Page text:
The process of getting settled in Ecuador

Kimberly Reed-Hyman - Ecuador


November 21, 2012

 

“I can’t believe it, I’m finally here; my dream has become a reality.” That was the first thing I thought as I got off the plan from Miami. Honestly I didn’t know what I was in for, but I soon found out. Quito, the capital of Ecuador, was a lot like the U.S, except taxis are much cheaper and the malls are really expensive. My first two weeks in Quito were a struggle. I was trying my best to communicate and integrate into my host family. I also was trying to learn Spanish, which seemed impossible. I soon got sick, which made it even harder to get settled in. Quito and I weren’t getting along, and there didn’t seem to be a light at the end of the tunnel.

Then I found out I was going to be in the Amazon Region for most of my time in Ecuador and a glimmer begun to show.  I wanted this so badly and couldn’t wait to visit for a week. After my long trip, I made it to the Amazon and meet my host family. My dad and mom are young and nice. I have a 3 year old brother who is moody, but when he likes you it’s the best feeling. My Apprenticeship at the daycare was fun, but very hard. I found myself growing close to the kids and even closer to my two little cousins who always smile and reach out to give me a high five when I’m in sight. As the week quickly comes to and end, I find myself sad and crying because I didn’t want to leave. I wanted to stay with these new little friends I made and live happily ever after. The bus ride back to Quito was not only depressing, it was literally sickening. I found that the further I got from Muyana and the closer I got to Quito, I was getting more and more sick. Once I finally got to Quito, I felt weak and quickly went to my room. For three days I felt really sad and homesick.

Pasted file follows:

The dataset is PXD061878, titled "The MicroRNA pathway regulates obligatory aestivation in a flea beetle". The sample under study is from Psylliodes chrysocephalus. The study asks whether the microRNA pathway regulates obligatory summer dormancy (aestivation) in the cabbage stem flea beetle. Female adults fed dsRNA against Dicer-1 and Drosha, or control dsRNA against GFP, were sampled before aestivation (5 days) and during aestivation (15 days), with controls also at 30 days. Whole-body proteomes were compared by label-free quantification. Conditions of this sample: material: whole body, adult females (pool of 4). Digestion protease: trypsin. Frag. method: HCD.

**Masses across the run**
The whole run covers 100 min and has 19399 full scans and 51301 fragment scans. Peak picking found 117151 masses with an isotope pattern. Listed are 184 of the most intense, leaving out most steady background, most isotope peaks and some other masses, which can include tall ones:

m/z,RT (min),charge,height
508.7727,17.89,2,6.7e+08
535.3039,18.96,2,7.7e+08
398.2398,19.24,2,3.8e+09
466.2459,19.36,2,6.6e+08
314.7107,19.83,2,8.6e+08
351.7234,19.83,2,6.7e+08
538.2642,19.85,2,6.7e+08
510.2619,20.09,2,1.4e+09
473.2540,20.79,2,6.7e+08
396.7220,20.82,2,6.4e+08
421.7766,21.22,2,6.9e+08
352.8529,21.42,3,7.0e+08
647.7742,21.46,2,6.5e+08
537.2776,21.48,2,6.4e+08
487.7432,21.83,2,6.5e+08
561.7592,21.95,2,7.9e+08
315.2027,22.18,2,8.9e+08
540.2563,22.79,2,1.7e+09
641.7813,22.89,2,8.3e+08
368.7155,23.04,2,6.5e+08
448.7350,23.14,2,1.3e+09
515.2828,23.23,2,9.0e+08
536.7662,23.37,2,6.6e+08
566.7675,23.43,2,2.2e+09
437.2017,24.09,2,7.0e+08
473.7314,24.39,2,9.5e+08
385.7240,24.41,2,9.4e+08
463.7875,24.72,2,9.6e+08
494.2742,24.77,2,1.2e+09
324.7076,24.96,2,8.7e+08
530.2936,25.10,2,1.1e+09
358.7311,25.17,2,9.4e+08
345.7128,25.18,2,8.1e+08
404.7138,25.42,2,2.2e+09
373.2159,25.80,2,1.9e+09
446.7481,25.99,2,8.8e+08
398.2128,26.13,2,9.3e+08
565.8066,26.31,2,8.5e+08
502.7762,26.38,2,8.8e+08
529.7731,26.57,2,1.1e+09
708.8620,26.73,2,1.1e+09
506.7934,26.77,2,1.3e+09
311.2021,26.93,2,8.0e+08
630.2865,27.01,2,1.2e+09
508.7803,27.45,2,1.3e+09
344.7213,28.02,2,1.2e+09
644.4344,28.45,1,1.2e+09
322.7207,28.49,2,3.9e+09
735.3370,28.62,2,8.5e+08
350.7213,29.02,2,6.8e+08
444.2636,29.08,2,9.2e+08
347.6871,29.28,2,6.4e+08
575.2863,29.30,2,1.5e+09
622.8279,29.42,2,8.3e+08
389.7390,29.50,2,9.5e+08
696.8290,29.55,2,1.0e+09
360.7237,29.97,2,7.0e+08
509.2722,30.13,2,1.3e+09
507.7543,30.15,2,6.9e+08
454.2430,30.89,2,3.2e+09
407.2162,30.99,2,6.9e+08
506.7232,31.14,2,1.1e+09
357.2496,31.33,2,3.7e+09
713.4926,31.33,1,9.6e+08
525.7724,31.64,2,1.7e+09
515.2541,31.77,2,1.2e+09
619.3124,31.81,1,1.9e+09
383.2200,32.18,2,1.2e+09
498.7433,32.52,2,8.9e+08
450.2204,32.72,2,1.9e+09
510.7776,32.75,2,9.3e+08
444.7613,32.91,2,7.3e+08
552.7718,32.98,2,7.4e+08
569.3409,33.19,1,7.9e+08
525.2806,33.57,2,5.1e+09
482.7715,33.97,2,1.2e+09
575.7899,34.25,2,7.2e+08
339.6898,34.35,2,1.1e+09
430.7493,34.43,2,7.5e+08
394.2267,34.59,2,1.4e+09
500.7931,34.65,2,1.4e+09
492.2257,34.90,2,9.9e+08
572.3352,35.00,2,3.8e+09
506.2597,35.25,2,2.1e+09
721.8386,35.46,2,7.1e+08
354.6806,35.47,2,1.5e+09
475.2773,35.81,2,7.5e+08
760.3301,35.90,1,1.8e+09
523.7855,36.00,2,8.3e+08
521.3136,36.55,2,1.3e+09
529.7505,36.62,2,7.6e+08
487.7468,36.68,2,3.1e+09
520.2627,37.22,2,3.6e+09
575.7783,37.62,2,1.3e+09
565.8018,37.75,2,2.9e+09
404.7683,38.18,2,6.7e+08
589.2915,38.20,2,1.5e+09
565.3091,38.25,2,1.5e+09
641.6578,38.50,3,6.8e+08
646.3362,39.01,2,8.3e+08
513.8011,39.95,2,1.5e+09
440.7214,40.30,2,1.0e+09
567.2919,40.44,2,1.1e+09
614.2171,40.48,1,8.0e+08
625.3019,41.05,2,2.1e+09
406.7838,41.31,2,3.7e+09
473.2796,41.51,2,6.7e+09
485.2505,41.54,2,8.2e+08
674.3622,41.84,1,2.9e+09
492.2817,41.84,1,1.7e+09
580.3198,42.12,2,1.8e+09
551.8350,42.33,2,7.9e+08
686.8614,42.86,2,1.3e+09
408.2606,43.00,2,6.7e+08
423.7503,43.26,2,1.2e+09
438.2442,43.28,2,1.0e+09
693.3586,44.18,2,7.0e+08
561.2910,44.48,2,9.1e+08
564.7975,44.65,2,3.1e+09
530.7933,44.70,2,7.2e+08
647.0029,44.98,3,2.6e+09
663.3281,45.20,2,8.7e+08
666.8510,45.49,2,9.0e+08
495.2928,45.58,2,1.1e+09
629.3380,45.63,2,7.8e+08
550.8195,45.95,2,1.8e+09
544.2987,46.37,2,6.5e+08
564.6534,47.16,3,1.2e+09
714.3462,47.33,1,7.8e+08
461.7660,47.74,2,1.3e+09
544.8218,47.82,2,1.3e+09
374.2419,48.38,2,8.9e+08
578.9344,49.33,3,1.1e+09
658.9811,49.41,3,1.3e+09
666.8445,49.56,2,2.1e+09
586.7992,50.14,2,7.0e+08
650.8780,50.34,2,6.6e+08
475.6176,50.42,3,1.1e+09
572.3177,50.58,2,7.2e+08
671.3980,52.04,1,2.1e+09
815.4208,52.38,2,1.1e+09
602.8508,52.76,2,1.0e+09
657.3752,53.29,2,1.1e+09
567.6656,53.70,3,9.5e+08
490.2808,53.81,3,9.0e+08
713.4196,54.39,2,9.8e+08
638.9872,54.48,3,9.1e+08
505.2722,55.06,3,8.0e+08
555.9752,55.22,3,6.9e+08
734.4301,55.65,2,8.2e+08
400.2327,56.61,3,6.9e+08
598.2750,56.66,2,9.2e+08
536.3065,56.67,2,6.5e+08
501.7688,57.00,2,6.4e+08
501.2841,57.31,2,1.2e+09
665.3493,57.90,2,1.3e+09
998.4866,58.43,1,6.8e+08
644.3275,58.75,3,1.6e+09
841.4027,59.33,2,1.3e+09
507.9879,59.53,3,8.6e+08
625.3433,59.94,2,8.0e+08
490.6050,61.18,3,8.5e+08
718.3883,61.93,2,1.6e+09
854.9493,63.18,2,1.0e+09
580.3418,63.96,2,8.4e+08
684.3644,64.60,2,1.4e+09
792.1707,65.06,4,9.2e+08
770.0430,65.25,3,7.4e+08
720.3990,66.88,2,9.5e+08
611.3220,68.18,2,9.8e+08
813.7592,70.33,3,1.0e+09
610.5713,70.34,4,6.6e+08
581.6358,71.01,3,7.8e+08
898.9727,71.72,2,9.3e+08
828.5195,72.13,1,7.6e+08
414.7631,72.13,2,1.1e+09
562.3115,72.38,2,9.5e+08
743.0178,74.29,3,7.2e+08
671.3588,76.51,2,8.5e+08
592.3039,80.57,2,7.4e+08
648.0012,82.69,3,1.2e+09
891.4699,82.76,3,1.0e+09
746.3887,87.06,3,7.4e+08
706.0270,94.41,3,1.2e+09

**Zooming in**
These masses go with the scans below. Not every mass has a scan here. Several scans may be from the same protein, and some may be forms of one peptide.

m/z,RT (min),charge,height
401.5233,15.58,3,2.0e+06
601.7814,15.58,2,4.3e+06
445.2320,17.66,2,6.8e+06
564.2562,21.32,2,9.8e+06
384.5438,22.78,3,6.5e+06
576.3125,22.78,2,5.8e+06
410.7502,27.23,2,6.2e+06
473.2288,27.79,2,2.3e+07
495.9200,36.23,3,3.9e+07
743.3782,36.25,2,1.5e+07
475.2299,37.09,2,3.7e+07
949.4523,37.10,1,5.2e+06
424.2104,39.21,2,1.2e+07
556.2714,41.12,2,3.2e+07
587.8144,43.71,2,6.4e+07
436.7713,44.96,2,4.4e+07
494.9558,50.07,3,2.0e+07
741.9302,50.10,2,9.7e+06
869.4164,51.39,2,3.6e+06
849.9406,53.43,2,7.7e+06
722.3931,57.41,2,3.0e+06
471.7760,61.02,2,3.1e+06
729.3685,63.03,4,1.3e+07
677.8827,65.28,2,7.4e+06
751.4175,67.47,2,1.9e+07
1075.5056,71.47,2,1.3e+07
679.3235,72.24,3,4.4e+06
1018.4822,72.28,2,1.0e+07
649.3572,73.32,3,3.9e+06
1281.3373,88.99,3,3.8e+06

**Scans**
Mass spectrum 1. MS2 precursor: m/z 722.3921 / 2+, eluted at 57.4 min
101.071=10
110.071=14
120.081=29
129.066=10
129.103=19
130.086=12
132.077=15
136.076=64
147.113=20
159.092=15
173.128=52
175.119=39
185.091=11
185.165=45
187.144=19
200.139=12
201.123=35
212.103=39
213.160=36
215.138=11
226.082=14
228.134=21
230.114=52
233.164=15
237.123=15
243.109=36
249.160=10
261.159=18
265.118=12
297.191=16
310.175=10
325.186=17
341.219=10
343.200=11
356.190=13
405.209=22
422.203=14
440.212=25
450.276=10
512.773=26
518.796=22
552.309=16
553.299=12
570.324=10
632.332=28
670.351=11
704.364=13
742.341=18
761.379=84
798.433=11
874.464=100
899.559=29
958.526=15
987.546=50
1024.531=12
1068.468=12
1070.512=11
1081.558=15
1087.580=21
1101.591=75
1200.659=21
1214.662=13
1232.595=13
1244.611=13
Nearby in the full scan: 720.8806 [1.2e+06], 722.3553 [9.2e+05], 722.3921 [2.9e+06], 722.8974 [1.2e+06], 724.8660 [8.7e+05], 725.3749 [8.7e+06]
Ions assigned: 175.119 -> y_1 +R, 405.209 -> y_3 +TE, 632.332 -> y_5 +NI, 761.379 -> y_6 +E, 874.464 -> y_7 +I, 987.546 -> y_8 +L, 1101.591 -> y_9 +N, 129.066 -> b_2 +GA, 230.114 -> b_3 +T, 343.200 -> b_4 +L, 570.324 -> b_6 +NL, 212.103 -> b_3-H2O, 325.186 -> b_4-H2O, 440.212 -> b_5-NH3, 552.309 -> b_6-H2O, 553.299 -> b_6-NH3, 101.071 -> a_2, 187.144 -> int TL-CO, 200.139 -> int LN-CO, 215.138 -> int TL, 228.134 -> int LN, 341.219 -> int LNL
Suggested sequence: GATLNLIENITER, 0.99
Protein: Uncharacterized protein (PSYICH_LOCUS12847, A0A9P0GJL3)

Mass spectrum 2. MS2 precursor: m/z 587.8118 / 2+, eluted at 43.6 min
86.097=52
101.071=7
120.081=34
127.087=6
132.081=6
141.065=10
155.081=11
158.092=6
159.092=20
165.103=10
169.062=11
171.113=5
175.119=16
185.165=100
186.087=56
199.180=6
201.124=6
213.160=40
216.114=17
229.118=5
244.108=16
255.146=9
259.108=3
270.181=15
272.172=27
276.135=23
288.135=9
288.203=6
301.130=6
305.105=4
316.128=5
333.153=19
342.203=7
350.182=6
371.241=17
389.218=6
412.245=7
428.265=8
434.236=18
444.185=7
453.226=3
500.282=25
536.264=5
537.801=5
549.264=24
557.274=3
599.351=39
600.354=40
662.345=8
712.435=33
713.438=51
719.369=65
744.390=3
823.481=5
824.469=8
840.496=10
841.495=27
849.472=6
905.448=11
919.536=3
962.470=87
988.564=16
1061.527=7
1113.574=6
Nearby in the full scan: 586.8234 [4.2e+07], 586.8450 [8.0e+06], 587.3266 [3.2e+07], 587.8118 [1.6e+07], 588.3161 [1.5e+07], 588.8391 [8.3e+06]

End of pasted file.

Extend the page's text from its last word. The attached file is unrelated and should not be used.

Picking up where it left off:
My friends were so caring and invited me out for dancing. At first I resented, but then I gave in. I had lots fun dancing and it made me hopeful, optimistic about what the future held. Finally I’m enjoying myself!” I thought. The next two weeks in Quito were a breeze and just as soon as I started to get use to living in Quito, it was time to go back to Muyana. I had mixed feelings about this. But I just tried my best to be optimistic and prepare myself for what lies ahead. I’m ready to make a difference and make my stay in Muyana the best it could possibly be!

Kimberly Reed-Hyman